Bekaert to Cut 1,850 Jobs in China, Belgium, on Solar Market

Bekaert NV (BEKB), the world’s largest maker of steel cord used in tires, fell the most in six months in Brussels trading after saying it will need to save 100 million euros ($131 million) a year to restore profitability after erasing 1,850 positions amid cutbacks in sawing-wire output.

The shares dropped 3.87 euros, or 12 percent, to 29.40 euros at the 5:40 p.m. close of trading on Euronext Brussels. That’s the biggest decline since July 29 and trimmed the stock’s advance so far this year to 14 percent.

Bekaert is erasing 1,250 positions in Chinese plants producing sawing wire used to slice silicon ingots into wafers for solar cells and plans to cut an additional 600 positions in Belgium, or about 23 percent of its workforce in the country. The Zwevegem, Belgium-based company said it needs to save an additional 100 million euros annually to restore “long-term profitability,” according to a statement released today.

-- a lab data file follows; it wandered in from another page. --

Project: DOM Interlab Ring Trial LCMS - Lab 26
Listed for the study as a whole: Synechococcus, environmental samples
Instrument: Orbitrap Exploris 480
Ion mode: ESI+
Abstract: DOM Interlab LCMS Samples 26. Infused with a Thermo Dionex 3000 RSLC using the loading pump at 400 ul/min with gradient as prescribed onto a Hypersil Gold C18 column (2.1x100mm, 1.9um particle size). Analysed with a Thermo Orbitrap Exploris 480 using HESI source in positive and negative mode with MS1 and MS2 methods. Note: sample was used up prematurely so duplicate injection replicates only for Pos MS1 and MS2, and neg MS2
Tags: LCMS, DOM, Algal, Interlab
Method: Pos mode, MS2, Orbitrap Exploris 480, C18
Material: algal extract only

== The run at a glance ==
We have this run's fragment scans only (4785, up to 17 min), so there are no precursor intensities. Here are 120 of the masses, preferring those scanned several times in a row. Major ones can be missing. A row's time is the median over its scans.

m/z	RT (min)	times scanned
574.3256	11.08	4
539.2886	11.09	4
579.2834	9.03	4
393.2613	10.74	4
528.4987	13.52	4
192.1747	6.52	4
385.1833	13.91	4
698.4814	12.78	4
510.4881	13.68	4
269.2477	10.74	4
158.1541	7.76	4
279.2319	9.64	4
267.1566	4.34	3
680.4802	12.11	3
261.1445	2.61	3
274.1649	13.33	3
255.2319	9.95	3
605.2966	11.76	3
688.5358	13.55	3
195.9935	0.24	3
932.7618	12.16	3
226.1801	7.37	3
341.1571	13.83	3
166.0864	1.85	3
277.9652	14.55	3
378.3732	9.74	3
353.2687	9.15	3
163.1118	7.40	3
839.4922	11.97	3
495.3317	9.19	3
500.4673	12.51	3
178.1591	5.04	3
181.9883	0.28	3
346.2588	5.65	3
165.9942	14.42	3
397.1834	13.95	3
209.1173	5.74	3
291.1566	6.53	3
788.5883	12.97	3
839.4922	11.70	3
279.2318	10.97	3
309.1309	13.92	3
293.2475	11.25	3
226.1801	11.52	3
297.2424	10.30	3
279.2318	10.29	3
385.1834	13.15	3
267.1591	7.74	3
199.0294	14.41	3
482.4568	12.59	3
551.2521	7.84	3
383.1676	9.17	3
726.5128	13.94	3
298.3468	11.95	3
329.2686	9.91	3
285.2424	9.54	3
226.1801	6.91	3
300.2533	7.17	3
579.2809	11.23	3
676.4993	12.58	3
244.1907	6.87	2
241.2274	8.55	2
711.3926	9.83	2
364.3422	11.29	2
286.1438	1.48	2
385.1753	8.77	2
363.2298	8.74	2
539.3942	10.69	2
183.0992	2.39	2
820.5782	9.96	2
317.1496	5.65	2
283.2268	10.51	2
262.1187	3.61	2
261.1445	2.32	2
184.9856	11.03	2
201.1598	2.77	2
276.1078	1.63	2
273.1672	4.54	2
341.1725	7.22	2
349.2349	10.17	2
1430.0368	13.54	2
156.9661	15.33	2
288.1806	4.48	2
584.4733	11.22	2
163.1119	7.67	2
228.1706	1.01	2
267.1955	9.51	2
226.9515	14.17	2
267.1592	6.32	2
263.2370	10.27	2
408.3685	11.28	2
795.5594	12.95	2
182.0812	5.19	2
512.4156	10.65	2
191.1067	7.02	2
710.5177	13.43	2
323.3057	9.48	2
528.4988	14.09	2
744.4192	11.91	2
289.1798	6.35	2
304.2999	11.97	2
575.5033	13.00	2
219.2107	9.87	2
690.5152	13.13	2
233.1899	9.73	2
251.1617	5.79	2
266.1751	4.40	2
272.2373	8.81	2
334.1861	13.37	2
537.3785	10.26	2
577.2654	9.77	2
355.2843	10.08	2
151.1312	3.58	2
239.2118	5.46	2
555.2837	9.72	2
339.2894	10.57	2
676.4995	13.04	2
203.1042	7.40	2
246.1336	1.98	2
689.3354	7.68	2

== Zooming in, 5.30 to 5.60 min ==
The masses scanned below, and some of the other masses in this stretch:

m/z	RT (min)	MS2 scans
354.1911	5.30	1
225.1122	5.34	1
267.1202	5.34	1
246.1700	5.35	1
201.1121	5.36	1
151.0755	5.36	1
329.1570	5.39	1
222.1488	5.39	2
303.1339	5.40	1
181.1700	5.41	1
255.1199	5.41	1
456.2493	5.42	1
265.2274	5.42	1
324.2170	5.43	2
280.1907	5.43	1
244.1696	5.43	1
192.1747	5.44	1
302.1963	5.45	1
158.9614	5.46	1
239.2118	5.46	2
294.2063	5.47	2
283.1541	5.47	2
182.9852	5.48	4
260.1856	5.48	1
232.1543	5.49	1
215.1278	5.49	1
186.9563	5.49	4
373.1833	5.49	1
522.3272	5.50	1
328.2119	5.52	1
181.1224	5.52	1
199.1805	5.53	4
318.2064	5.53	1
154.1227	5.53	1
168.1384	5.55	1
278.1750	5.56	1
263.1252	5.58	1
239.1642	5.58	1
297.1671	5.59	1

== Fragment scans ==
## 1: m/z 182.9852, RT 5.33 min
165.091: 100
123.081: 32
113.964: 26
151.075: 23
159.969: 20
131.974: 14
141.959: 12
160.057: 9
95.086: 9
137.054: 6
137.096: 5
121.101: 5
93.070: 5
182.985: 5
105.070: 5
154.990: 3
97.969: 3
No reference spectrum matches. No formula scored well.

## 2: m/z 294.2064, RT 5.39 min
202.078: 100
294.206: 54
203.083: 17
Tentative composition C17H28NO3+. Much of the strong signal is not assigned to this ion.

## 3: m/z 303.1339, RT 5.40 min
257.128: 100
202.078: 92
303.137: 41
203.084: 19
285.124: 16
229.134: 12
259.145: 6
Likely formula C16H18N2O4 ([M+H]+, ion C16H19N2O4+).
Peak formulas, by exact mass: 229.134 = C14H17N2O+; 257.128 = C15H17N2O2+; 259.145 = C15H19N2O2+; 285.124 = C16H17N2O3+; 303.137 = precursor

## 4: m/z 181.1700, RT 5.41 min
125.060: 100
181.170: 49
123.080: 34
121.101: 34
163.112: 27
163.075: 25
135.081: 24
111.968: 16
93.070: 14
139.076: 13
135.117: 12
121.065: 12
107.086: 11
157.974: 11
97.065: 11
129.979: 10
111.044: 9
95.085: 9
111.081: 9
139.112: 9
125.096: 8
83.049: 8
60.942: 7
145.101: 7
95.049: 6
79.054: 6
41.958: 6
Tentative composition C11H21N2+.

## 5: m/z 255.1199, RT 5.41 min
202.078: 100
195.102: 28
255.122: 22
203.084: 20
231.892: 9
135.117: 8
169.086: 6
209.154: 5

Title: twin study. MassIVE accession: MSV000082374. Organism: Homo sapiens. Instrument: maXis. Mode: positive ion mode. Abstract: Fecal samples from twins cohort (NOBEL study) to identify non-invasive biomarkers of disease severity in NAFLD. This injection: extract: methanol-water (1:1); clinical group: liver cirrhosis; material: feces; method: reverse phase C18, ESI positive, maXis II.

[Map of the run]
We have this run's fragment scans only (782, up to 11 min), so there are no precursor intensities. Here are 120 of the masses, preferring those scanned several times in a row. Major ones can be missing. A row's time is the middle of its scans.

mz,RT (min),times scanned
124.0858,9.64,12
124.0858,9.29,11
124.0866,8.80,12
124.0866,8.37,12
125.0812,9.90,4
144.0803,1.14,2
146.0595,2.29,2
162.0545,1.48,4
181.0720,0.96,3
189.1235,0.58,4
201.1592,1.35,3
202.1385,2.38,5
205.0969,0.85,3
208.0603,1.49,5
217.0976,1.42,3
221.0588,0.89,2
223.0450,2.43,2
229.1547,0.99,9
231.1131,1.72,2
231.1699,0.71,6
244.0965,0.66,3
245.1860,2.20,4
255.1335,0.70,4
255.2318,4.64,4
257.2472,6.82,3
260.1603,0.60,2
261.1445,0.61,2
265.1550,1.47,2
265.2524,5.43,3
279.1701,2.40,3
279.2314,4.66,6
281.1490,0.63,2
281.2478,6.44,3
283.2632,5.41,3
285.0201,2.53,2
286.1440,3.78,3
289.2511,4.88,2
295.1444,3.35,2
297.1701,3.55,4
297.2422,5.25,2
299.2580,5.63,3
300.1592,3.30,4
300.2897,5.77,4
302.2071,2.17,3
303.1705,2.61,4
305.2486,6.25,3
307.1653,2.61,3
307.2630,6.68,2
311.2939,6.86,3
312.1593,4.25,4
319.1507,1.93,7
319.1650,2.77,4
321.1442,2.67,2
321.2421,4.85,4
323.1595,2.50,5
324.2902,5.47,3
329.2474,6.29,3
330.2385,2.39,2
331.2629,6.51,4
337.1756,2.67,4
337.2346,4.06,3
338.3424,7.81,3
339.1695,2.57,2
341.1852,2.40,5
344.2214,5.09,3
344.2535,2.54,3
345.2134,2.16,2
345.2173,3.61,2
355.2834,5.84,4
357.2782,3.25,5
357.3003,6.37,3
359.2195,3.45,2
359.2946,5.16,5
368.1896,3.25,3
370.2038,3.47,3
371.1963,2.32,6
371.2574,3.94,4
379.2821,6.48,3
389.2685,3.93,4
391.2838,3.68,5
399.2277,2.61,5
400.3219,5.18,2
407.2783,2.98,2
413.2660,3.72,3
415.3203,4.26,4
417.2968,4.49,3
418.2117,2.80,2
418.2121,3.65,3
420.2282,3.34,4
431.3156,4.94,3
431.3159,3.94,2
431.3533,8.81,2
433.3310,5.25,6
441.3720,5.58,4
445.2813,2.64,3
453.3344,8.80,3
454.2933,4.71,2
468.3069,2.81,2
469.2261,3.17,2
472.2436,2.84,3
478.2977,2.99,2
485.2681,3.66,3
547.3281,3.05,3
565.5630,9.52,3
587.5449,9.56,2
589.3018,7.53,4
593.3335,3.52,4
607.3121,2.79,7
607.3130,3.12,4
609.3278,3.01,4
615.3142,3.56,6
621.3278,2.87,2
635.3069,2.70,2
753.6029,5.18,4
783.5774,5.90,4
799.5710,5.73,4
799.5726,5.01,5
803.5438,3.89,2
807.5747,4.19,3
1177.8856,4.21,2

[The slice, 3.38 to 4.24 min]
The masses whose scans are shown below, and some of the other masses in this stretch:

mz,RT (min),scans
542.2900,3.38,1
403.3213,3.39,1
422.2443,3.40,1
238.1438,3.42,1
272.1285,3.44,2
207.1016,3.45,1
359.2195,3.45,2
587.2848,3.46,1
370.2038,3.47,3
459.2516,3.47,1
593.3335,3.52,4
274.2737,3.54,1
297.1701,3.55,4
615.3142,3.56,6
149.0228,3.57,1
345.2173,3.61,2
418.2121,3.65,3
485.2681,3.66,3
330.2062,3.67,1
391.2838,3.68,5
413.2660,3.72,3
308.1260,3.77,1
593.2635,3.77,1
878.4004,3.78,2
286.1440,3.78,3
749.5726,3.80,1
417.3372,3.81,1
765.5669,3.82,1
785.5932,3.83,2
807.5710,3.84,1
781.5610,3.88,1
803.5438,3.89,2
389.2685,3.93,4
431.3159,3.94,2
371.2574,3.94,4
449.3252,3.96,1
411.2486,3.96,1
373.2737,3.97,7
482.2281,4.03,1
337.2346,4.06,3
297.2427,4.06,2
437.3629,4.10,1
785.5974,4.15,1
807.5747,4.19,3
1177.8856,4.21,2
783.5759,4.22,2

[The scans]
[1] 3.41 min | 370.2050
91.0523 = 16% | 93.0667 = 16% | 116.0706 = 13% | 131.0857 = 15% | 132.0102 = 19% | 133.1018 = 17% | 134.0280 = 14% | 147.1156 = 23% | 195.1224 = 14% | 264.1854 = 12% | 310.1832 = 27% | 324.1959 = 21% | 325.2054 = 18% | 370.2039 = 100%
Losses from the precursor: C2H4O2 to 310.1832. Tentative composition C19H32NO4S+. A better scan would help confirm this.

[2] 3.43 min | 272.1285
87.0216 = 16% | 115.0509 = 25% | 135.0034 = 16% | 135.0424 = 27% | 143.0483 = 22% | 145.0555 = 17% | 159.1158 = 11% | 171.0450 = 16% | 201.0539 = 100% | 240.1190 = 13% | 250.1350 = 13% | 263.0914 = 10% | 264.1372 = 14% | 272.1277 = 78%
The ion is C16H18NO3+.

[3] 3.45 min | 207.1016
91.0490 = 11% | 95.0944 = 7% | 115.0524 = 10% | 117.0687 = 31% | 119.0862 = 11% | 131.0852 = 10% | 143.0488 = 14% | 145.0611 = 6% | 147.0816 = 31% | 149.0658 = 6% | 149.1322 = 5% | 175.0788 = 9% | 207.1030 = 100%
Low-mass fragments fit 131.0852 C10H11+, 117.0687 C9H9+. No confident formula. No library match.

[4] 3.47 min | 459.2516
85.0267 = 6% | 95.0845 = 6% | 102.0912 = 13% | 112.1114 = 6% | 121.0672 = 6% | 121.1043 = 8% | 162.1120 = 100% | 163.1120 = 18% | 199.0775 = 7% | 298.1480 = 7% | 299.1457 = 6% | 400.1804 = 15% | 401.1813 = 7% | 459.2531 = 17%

Prices for Bekaert’s sawing wire collapsed last year amid overcapacity for the material as competitors including Xingda International Holdings Ltd. (1899) ramped up output in China and global production of solar panels slowed down. Bekaert aims for earnings before interest and taxes of at least 7 percent of sales. Profitability by that measure shrank to 13 percent in the first half as margins in the Asia-Pacific region narrowed to 29 percent from 38 percent in the preceding six-month period.

“Management indicated that both prices and volumes have continued to decline throughout the year,” said Filip De Pauw, an analyst at ING Groep NV in Brussels. “The cost savings target suggests Bekaert didn’t meet its long-term EBIT guidance in the second half.”

Bekaert may report adjusted profit of 2.22 euros a share this year, according to the average of 12 analyst estimates compiled by Bloomberg before today’s announcement. Management said it expects reorganization costs will exceed the 84 million euros of expenses it made in 2008 for the closure of Belgian plants in Lanklaar and Hemiksem, De Pauw said.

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